Leaving the baby with their umbilical cord and placenta still attached, until the cord dries and naturally separates at the umbilicus is called a Lotus Birth. This can take anywhere from 3-10 days. This prolonged contact is seen as a time of transition, allowing the baby to slowly and gently let go of their attachment to their mother body.
There are many traditional cultures who hold the placenta in high esteem. Maori people from New Zealand bury the placenta ritually on ancestral marae, and the Hmong, a hill tribe from South East Asia, some tribal aborigines and some species of monkey.
Lotus birth has been described as a logical extension of natural childbirth, which means we can re-claim the 3rd stage of labour, to honour the placenta, the baby’s first source of nourishment.
Advantages of a Lotus Birth:
Closure of all vessels DO NOT occur when the cord visibly stops pulsing. Umbilical cords can continue to pulse at the umbilicus, for much longer than the centre of the cord – can be as long as 2-3 hrs. Given that there is still blood flowing to the baby, many believe it is wise to wait until the baby is finished with it. Once the blood volume has reached an optimal level, for that particular baby, the rest of the cord vessels will close off.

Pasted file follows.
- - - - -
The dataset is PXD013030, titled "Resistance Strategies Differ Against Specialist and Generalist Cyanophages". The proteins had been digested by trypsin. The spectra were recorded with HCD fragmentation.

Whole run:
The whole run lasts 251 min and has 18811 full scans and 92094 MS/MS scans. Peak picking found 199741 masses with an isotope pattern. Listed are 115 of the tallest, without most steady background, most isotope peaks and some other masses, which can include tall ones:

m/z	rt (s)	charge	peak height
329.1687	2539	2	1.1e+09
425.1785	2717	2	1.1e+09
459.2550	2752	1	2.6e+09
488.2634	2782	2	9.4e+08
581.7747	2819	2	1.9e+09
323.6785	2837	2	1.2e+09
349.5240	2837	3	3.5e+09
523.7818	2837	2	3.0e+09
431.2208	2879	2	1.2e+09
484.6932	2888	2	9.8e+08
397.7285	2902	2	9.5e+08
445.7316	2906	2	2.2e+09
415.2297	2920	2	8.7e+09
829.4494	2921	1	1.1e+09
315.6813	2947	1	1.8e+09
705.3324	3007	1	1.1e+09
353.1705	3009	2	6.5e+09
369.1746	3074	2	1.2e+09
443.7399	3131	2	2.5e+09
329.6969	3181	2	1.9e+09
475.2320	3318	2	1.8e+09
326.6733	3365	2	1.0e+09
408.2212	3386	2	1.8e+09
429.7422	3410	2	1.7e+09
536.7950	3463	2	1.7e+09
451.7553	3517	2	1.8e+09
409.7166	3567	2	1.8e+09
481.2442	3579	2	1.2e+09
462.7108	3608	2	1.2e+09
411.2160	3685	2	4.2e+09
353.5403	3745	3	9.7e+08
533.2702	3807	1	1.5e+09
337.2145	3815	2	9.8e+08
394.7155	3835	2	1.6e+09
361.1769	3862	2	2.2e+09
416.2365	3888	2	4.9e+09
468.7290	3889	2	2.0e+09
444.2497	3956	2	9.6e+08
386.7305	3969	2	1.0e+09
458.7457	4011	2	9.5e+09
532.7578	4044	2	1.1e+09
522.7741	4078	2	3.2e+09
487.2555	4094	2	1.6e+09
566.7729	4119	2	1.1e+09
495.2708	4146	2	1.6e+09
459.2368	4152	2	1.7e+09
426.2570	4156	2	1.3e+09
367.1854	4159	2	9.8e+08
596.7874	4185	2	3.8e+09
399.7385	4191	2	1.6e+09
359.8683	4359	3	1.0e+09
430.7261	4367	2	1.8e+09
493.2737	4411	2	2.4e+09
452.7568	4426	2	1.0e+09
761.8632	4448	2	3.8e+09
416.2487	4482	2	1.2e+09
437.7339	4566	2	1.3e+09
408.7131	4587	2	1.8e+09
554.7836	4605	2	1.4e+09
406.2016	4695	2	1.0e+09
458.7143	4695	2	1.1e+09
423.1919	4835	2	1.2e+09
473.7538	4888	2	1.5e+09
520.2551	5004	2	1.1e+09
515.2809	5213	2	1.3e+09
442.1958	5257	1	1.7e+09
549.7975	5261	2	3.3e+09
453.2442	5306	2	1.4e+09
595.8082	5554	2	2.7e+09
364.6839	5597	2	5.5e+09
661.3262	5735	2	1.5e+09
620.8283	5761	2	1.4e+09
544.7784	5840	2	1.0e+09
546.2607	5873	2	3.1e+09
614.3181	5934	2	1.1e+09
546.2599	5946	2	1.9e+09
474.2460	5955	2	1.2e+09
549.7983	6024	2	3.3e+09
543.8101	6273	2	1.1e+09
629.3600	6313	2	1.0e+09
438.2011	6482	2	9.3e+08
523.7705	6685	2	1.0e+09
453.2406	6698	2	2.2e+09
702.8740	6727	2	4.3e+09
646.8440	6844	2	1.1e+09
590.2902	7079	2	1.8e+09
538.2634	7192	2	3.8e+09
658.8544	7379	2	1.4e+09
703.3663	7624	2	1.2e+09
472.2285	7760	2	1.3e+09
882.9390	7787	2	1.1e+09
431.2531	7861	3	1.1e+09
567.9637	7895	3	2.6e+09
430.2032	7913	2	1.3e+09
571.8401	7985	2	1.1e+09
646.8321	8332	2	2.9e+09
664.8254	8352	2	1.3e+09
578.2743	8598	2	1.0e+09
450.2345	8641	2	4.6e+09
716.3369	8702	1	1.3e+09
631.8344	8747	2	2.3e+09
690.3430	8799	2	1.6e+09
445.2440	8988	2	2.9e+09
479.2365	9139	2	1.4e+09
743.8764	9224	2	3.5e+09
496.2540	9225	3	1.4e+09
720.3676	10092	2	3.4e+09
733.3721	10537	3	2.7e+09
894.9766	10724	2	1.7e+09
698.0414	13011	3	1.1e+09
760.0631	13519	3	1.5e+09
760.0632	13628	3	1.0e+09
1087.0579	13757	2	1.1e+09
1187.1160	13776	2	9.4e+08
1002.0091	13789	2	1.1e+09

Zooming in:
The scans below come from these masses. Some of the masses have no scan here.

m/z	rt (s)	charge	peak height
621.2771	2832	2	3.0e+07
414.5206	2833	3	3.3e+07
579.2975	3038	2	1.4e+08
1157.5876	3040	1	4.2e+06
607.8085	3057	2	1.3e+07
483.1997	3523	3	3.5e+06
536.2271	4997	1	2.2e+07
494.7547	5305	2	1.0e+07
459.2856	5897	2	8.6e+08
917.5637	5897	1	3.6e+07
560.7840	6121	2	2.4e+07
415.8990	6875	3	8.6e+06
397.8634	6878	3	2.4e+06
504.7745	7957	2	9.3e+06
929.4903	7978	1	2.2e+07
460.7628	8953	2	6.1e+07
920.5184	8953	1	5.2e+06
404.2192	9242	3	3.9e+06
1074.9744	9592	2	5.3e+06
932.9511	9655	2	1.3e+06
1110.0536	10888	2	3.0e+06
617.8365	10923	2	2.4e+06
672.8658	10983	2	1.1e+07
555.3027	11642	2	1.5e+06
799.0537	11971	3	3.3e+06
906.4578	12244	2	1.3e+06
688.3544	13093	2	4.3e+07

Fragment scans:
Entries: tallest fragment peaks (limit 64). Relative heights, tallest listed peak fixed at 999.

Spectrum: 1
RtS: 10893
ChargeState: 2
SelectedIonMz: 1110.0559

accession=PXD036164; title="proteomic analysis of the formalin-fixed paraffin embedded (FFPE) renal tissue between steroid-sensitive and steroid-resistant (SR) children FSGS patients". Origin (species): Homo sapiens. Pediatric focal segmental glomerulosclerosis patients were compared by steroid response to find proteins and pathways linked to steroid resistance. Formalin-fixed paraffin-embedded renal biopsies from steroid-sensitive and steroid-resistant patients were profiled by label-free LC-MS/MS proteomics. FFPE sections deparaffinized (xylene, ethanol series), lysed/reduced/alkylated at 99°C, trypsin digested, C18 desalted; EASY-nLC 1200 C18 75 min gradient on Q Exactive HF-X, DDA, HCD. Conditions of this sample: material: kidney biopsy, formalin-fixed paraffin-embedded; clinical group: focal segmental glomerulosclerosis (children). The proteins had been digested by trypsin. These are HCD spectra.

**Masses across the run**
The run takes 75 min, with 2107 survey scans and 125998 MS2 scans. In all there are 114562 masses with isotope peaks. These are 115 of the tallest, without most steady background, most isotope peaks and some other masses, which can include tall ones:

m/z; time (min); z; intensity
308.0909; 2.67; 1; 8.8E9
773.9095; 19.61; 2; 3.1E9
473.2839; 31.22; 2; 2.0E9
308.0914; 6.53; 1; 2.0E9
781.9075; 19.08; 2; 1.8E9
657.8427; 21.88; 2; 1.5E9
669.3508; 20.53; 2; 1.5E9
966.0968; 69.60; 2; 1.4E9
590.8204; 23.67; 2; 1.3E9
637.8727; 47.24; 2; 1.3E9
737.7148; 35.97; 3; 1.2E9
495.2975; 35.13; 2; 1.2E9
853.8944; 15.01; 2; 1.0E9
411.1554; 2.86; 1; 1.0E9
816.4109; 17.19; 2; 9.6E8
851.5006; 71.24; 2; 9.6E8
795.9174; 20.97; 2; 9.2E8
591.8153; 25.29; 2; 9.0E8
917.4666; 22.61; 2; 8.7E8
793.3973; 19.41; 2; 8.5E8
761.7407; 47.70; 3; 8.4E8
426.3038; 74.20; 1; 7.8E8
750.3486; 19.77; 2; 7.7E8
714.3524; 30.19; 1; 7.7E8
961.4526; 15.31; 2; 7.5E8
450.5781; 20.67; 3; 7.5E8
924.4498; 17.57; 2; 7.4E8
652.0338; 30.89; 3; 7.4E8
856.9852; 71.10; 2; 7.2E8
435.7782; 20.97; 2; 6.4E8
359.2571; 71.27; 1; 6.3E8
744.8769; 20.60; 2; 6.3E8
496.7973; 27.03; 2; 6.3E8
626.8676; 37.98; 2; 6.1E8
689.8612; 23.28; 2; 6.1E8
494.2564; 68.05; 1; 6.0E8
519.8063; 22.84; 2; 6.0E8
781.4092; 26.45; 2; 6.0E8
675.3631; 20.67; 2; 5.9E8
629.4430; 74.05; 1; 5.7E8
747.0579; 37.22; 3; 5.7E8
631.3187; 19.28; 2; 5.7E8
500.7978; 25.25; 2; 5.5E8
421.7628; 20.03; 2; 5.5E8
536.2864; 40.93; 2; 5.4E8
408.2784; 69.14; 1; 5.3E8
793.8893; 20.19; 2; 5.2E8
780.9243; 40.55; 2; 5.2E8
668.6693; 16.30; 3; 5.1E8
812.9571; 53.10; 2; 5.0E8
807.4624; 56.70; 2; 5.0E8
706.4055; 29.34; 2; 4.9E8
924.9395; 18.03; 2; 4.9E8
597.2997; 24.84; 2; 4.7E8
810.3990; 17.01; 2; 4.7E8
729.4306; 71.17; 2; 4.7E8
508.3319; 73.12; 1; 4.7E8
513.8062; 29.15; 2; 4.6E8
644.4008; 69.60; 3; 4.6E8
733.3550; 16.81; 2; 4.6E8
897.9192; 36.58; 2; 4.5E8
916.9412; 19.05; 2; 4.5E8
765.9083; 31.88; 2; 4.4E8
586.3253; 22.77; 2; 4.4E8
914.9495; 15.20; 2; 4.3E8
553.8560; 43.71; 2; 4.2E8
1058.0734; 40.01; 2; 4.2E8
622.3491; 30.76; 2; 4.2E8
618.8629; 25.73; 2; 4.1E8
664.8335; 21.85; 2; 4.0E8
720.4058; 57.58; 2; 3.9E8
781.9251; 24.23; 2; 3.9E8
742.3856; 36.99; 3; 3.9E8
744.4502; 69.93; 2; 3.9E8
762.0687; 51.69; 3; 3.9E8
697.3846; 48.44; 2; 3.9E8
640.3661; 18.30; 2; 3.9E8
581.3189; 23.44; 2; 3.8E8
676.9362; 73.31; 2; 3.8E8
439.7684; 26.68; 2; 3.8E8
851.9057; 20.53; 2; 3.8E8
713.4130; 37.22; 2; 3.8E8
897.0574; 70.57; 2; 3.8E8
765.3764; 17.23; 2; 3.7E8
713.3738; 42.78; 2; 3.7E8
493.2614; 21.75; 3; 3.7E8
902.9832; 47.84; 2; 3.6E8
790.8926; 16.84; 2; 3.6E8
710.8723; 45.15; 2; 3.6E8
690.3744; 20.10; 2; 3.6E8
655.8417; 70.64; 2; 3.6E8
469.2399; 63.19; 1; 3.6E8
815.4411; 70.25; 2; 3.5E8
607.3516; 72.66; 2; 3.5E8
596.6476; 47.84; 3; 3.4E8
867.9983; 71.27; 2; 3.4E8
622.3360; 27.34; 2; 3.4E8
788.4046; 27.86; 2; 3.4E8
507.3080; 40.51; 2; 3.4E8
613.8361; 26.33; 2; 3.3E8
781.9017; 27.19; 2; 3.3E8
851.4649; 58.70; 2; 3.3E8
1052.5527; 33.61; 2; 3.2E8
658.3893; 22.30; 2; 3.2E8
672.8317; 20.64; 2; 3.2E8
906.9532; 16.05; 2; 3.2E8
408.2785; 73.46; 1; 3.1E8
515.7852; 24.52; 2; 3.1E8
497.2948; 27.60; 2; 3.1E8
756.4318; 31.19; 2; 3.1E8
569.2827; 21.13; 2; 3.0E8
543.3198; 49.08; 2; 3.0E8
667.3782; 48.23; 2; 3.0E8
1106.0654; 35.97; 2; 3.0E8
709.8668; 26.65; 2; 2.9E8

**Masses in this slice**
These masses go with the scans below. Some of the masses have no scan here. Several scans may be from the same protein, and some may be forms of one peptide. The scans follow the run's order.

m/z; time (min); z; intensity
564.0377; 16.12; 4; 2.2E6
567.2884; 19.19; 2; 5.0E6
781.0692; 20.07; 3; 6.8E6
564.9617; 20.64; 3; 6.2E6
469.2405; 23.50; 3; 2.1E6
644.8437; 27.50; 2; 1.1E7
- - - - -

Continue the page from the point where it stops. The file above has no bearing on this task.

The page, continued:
How to do a Lotus Birth:
Dear Susan, I am writing to say thank you for your book. It changed my outlook on my pregnancy. Everything that happened at the birth that was good happened because I followed your book. I did it drug free, with a doula and had a perfect labour, attachment and early breastfeeding experience. So, thank you – for your wisdom and courage. I hope every pregnant couple gets to read your book. Katarina